Tag Archives: school

I don’t regret putting my five-year-old in first grade

I was an anxious newly minted mom of a school-age child, one year ago, and like most parents preparing their kid for kindergarten, I worried about my son making new friends, handling the school work and whether he would eat the lunches I made. Having never sent my child to daycare or preschool, I was thrusting him into a whole new world. And, all of this was happening when he was only four years old.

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My eldest was born in November 2012, which fell about a month behind the New York State cut-off for entering kindergarten in 2017. I knew he would likely be the youngest child in his class, and how many parents in my place would have held him back. I had every intention of sending my son to school, but the voices of concern both in my head, and from without, filled me with a lot of doubt. I wondered if I was making the right choice, especially since conventional wisdom is to red-shirt children. Continue reading

How I get my kids to bed early

My eldest was in camp for most of the day, for the first half of the summer, meaning he continued his early bedtime/early wake-up routine he was used to during the school year. When his month at camp ended, we took a more laid-back approach to bedtime, and let him stay up a bit later than normal.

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Summer is coming to an end, and soon will my relatively lax rules regarding bedtime. My son will be starting first grade in a few short weeks, and the demands and rigors of school require a healthy sleep routine.

People have asked me how well my kids sleep since they were born. The answer has never been great, and we have a lot to work on as a family. My eldest is an especially restless sleeper, while my youngest sometimes gets random bursts of energy in the middle of the night. One thing we are fairly decent at, however is getting our kids to bed early. Continue reading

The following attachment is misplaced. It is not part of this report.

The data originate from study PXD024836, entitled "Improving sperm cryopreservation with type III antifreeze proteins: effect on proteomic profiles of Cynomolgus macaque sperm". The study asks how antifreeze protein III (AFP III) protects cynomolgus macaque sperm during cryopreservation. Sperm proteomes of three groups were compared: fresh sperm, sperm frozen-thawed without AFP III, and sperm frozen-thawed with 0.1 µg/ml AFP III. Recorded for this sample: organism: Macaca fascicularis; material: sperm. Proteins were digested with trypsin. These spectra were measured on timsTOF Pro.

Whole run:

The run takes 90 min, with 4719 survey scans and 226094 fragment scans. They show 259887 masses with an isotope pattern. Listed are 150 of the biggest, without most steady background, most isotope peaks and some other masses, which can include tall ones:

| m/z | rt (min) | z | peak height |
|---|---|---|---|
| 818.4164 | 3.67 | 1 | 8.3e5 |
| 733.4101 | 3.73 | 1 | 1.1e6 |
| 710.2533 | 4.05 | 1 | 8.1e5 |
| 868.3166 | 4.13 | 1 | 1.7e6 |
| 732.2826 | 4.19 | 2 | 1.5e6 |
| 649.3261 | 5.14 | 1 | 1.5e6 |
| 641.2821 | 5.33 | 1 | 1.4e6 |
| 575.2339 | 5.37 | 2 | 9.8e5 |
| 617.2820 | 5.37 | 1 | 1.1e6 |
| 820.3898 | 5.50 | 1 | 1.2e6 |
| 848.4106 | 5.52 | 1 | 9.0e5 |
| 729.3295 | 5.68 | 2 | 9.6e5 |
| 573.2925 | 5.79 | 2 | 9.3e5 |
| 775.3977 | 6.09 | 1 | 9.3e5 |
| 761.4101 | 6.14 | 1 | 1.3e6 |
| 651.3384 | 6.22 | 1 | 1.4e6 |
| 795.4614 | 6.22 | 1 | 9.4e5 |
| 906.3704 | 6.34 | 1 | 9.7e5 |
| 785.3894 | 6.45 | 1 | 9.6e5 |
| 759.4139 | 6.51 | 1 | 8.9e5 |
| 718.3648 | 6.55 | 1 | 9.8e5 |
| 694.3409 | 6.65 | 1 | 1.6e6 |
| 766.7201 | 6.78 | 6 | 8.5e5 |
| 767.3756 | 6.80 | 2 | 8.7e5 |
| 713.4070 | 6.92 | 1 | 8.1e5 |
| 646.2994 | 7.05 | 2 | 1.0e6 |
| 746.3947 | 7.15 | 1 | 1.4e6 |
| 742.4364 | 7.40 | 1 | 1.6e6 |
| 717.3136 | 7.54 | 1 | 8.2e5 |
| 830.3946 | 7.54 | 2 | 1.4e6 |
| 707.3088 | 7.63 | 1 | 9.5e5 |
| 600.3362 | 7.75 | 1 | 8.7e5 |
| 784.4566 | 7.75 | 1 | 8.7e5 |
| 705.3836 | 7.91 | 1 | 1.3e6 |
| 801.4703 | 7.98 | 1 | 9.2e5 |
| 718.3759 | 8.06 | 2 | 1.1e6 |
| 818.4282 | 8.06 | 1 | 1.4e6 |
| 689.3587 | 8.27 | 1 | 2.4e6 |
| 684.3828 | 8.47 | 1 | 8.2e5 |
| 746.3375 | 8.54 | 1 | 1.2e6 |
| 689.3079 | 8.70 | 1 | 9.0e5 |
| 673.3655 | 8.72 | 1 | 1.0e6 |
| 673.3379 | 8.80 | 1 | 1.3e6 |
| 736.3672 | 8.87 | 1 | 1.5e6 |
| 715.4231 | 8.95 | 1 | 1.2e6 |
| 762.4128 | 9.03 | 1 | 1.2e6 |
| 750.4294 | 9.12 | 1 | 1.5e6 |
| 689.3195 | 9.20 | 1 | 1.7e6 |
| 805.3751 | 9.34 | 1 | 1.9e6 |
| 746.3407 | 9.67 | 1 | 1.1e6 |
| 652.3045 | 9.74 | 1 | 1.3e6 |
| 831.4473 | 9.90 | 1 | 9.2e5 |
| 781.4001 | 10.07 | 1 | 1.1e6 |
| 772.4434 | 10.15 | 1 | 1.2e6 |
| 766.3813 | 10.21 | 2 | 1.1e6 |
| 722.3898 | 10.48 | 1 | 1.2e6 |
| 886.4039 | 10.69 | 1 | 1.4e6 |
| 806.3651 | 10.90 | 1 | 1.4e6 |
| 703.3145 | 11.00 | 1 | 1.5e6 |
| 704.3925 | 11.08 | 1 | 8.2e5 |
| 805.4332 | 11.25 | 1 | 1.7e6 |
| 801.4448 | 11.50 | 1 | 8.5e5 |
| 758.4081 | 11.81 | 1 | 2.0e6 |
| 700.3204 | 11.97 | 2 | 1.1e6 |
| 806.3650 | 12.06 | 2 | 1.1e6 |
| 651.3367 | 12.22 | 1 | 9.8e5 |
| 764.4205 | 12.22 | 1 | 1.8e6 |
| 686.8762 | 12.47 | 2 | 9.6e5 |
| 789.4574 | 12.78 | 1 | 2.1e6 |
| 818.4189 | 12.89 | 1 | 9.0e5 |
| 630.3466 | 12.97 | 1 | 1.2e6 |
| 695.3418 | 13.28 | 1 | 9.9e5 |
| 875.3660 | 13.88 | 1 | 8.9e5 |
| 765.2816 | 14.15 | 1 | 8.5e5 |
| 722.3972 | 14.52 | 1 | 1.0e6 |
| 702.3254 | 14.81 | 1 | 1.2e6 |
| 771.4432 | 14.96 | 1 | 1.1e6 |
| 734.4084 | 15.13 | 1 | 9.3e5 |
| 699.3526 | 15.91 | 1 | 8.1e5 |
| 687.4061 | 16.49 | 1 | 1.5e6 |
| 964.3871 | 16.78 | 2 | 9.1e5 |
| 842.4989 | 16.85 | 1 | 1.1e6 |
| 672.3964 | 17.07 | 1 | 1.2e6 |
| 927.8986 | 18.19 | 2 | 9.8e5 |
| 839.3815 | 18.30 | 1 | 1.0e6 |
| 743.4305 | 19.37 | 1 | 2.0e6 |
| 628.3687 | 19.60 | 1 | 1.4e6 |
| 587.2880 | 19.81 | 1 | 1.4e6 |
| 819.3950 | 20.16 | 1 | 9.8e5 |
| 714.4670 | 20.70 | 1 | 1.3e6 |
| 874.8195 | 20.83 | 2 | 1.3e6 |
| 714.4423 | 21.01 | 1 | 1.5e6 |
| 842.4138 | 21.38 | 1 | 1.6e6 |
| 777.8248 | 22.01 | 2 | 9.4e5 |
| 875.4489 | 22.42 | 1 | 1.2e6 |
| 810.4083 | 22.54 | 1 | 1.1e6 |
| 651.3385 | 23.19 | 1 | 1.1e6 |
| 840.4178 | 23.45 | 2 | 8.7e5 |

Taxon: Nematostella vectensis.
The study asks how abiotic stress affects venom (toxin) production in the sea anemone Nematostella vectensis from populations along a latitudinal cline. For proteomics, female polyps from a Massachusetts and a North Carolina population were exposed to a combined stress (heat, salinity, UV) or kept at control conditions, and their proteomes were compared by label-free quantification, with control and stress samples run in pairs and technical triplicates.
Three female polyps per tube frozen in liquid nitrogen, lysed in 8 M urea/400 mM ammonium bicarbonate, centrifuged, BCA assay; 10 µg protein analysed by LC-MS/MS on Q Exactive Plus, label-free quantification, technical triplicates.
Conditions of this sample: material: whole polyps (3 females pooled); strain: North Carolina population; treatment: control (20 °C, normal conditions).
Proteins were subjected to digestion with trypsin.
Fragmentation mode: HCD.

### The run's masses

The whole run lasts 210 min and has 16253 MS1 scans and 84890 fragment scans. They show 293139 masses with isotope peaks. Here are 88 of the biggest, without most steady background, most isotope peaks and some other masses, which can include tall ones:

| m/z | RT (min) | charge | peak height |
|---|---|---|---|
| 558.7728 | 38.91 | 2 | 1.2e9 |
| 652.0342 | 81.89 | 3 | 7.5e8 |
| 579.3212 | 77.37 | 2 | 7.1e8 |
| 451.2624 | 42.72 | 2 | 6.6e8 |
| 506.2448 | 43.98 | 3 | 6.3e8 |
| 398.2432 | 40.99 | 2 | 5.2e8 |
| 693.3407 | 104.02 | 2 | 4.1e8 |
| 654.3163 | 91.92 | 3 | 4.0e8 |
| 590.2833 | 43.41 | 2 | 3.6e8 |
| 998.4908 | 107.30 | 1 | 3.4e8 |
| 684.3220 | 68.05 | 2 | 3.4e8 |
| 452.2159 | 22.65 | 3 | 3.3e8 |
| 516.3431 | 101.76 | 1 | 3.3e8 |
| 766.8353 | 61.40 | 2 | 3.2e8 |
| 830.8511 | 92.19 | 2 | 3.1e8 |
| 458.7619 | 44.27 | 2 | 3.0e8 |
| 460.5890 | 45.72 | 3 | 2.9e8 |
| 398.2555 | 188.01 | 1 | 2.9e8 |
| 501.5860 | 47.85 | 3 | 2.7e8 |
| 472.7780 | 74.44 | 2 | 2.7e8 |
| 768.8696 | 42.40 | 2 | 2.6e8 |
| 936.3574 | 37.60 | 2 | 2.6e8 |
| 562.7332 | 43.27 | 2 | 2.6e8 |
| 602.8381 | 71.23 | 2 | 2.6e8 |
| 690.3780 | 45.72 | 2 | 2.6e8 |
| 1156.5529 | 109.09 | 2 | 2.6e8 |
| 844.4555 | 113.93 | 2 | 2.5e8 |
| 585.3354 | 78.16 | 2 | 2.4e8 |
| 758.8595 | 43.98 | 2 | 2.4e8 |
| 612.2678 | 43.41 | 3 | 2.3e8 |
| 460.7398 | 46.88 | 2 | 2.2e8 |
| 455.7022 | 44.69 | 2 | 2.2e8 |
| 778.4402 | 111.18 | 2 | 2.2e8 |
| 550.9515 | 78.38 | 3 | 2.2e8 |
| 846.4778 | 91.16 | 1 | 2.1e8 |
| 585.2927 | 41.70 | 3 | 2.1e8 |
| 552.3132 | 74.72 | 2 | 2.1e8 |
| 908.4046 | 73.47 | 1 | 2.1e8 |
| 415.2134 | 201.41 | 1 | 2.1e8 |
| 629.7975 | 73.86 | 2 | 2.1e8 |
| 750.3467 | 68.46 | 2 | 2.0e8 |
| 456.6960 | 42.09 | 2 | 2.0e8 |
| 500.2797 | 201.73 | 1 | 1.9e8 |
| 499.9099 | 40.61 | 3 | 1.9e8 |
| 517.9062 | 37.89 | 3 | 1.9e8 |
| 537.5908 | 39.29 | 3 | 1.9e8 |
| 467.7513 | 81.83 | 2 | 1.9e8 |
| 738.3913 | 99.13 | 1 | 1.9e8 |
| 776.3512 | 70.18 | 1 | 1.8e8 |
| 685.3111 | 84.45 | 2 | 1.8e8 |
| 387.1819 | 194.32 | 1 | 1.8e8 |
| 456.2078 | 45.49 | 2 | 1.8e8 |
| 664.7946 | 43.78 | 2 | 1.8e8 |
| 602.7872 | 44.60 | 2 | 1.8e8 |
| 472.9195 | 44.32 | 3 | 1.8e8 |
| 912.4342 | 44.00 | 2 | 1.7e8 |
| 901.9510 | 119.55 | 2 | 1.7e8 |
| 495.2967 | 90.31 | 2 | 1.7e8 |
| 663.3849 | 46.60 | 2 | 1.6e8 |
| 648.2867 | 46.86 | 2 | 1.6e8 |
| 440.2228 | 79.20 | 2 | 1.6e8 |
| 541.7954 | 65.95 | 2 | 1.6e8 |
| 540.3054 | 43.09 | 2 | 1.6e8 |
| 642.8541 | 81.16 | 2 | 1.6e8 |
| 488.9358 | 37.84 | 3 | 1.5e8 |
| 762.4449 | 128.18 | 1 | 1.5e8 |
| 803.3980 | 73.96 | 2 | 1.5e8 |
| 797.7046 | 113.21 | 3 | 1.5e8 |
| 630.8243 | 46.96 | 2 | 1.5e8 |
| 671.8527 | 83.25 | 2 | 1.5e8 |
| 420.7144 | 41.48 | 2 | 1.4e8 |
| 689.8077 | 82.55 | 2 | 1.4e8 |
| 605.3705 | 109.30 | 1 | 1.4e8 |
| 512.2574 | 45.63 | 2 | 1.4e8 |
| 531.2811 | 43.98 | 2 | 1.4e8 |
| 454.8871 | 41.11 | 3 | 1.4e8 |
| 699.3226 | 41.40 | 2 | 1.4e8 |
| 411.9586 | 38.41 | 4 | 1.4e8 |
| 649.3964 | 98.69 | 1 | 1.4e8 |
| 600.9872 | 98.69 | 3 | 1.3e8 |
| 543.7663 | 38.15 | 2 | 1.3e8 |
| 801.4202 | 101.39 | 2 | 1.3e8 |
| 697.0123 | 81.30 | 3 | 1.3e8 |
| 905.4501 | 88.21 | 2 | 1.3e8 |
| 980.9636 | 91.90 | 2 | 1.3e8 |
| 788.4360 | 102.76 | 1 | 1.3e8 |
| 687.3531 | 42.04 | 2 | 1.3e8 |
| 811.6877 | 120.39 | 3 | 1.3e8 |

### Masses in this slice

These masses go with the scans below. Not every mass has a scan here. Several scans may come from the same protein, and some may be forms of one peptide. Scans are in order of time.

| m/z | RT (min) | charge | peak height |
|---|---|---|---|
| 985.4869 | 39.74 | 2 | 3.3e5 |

Thank you, class parents

Every class has one, or maybe two. They are the moms or dads who remind you of special events or nudge you about getting your money in for the class gift. They organize email lists and volunteer schedules. They do the grunt work so we all can shine.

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They are the unsung heroes who work tirelessly keeping track of the details, so the rest of us, who barely remember what day our kids have gym, can look like competent caretakers of our little ones. Continue reading

Promote early literacy skills with this ABC lift-the-flap train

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I am a blogger, and, as you might have guessed, I loved reading and writing in elementary school. I devoured books and composed stories of my own, many of which my parents still saved to this day.

Yes, I was one of those kids who read for “fun.”

My oldest, so far, shows no signs of having inherited this trait. He is much more into running around, building train sets and pondering highly existential thoughts. Sitting down and working on his writing is not high on his list of priorities.
ABC Train (1)

Granted, my son, who will be five in November, is very young for Kindergarten, and may develop more of an interest in writing as it gets more comfortable for him.

Like all of you, I want my child to do well, without pushing him so far that he completely loses any interest in learning.

So, when I learned he needed a little more help with his literacy skills, I knew I had to come up with some fun ways to make reading and writing fun. Continue reading

School’s birthday policy is something to celebrate

I was elated earlier this month, when I received an official packet from my son’s school. The manila envelope was packed with information about his teacher, his bus route, special programs run by the Parent Teacher Association and important dates to remember.

One piece of paper stood out among the rest. A letter from the principal informing parents and guardians about the school’s new policy of not allowing food for classroom celebrations. Instead of bringing in treats, caregivers are asked to work with their child’s teacher to create a special project, game or other fun way to celebrate the birthday. Continue reading

If Game of Thrones took place in high school

War, disease, deathly mythical creatures. It’s hard to imagine anything scarier than the world of “Game of Thrones.” Oh, wait, there’s high school. Surviving the teen years is hellish enough; now imagine what that might be like if Westeros, instead of being A Middle-Ages-inspired fantasy world, was your typical high school.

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Would our beloved battle-tested heroes survive the conniving halls of adolescents? Who would be class president? Or class clown?

Continue reading